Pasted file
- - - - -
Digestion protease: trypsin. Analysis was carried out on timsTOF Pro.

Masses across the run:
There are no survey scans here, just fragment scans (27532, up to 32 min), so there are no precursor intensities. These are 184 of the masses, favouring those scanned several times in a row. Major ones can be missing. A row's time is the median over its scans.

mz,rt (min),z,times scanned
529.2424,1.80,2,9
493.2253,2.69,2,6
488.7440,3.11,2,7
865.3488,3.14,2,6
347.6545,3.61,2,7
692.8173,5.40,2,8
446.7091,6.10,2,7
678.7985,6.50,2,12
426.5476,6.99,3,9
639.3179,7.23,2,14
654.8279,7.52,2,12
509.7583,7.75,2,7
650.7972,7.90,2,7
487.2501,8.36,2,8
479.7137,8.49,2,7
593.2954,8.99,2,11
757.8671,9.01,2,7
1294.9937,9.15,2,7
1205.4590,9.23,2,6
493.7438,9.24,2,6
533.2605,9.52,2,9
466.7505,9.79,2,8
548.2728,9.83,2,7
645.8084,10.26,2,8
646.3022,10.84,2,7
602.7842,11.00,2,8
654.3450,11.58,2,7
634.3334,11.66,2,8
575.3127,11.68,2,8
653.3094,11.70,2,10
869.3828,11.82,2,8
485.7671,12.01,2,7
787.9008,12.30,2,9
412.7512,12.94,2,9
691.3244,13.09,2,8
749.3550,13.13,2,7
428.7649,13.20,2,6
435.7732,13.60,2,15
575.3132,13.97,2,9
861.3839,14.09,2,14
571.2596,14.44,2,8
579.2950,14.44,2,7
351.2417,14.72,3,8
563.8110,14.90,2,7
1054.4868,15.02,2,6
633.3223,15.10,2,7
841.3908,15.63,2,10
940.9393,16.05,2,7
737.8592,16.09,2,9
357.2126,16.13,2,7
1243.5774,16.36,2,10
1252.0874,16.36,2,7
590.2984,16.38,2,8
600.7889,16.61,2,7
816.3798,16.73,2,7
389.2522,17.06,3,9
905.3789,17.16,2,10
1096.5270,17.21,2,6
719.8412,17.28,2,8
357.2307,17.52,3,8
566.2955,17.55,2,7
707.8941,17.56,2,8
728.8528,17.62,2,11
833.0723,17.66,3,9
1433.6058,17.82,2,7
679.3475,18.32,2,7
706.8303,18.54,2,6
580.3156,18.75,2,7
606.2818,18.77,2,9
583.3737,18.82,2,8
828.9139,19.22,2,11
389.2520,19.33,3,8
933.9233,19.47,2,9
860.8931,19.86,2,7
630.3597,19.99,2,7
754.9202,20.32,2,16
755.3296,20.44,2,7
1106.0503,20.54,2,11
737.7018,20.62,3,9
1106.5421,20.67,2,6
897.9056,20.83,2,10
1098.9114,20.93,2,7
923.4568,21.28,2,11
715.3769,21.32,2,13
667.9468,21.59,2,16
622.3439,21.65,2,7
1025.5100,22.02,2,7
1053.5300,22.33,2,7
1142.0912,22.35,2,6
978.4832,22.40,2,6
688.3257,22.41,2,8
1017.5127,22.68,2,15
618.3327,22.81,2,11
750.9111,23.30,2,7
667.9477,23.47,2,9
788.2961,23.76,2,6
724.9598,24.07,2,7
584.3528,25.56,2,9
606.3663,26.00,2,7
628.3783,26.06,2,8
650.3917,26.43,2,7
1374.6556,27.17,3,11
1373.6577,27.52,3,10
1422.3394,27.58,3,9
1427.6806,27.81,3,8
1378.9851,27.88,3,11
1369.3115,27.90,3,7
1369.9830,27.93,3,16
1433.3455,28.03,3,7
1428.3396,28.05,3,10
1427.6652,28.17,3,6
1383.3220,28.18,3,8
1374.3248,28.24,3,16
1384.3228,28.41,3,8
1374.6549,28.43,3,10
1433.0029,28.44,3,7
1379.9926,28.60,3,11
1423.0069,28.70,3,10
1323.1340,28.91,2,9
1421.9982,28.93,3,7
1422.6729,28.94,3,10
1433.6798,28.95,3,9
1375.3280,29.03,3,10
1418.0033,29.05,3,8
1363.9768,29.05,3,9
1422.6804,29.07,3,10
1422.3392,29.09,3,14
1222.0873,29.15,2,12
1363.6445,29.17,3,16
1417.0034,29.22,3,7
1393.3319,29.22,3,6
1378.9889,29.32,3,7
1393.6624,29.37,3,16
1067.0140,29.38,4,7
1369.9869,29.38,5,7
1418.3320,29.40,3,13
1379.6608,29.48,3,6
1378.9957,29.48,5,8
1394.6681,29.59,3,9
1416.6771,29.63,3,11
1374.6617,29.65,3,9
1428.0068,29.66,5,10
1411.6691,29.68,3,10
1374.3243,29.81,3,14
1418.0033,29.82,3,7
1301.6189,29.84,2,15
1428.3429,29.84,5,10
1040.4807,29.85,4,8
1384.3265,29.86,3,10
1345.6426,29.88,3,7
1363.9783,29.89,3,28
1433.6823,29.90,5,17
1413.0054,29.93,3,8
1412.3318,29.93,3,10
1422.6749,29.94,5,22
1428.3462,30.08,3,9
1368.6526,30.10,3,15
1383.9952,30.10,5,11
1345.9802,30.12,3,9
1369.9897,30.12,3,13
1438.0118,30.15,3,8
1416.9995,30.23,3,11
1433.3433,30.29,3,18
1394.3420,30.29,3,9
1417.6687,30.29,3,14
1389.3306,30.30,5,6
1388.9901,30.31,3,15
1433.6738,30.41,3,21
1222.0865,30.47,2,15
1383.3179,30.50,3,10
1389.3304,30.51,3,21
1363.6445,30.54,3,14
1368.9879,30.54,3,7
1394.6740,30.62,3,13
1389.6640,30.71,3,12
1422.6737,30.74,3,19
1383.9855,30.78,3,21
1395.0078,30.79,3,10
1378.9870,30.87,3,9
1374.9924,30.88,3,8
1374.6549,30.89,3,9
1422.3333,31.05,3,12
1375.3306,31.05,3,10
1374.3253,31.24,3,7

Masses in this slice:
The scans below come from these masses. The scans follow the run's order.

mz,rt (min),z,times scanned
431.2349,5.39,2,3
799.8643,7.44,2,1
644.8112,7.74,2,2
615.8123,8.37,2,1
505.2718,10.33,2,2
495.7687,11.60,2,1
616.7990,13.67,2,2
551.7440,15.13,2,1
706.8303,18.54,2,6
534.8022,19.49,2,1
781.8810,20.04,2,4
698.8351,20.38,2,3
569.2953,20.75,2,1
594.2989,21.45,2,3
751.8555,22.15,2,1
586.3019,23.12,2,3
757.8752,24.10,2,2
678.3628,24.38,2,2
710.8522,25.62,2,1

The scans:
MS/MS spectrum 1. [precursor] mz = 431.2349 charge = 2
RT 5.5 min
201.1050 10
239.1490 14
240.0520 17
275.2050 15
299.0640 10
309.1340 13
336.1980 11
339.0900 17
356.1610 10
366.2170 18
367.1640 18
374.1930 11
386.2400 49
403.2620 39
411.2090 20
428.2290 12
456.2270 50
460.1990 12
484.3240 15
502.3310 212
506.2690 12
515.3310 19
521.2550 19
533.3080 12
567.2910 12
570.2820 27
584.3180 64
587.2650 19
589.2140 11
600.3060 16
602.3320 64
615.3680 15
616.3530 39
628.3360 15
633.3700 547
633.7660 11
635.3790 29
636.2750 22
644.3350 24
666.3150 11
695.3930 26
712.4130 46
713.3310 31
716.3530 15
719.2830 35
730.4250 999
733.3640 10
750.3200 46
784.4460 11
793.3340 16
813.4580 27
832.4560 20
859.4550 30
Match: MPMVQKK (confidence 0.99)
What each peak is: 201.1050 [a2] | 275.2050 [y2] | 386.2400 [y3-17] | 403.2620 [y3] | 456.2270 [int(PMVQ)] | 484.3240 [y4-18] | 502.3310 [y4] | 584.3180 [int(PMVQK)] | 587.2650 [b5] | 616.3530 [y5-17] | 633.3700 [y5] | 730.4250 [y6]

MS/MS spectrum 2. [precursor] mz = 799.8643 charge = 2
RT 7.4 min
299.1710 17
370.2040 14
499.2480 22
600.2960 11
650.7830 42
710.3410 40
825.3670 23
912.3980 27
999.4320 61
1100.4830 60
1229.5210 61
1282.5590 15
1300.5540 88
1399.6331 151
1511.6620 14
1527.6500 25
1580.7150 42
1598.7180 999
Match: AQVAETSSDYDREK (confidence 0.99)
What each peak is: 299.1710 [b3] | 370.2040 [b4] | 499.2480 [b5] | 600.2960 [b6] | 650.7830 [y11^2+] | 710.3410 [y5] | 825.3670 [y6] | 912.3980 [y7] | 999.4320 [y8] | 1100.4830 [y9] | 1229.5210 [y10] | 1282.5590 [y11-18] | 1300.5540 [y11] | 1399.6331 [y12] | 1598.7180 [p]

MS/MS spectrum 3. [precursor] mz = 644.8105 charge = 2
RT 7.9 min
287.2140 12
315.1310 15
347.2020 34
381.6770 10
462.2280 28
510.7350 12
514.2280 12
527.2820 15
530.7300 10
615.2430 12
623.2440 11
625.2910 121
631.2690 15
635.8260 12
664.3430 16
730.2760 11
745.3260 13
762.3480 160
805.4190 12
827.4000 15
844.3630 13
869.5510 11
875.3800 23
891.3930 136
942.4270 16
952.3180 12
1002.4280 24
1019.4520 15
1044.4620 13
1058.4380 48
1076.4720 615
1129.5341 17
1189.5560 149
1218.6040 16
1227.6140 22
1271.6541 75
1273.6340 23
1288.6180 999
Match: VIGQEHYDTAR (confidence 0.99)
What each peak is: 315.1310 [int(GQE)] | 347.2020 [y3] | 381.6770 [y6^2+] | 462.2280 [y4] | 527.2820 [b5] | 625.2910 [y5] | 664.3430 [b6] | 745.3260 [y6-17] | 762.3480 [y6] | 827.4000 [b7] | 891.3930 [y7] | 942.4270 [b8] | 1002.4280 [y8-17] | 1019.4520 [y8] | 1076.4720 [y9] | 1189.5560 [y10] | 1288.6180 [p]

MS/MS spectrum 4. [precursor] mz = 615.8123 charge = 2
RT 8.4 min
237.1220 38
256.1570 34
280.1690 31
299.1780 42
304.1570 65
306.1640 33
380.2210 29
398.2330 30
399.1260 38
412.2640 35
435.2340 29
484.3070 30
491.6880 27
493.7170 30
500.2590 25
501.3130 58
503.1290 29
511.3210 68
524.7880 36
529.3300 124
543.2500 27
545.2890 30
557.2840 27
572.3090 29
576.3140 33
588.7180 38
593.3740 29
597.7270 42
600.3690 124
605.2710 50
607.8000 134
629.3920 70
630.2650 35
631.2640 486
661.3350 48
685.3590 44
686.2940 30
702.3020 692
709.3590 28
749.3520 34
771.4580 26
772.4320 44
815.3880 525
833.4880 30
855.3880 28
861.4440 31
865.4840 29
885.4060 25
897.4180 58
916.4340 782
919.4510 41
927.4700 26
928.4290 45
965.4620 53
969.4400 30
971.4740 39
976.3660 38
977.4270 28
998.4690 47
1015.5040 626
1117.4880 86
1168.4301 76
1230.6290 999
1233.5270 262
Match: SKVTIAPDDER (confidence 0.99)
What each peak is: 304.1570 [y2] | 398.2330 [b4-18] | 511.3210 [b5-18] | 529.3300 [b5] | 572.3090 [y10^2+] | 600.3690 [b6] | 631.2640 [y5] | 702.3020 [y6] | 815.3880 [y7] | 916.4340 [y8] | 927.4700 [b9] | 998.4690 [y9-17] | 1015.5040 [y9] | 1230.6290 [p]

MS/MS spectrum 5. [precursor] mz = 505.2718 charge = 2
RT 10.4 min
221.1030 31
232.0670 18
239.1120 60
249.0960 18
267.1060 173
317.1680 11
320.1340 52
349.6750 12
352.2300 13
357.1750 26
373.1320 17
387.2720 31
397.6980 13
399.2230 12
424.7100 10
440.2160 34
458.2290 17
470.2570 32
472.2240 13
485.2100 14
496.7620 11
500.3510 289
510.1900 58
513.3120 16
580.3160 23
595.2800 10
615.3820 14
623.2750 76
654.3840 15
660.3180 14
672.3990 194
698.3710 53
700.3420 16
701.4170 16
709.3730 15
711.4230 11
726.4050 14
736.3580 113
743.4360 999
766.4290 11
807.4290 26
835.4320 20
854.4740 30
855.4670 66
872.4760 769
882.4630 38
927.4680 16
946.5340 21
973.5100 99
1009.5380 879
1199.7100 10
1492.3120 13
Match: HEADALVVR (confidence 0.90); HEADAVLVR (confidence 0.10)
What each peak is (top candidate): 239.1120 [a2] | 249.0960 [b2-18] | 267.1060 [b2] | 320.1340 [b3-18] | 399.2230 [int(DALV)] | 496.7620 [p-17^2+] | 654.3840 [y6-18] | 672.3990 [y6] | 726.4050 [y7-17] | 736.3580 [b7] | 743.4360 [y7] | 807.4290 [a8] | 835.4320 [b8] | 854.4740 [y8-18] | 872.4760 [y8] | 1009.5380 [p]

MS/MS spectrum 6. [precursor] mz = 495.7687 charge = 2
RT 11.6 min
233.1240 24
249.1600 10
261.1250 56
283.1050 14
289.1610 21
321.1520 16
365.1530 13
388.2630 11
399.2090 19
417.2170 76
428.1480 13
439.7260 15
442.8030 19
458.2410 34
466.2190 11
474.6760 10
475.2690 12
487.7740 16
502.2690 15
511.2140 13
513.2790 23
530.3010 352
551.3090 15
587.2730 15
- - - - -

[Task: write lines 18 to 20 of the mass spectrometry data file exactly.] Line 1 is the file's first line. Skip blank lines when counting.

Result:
487.2501,8.36,2,8
479.7137,8.49,2,7
593.2954,8.99,2,11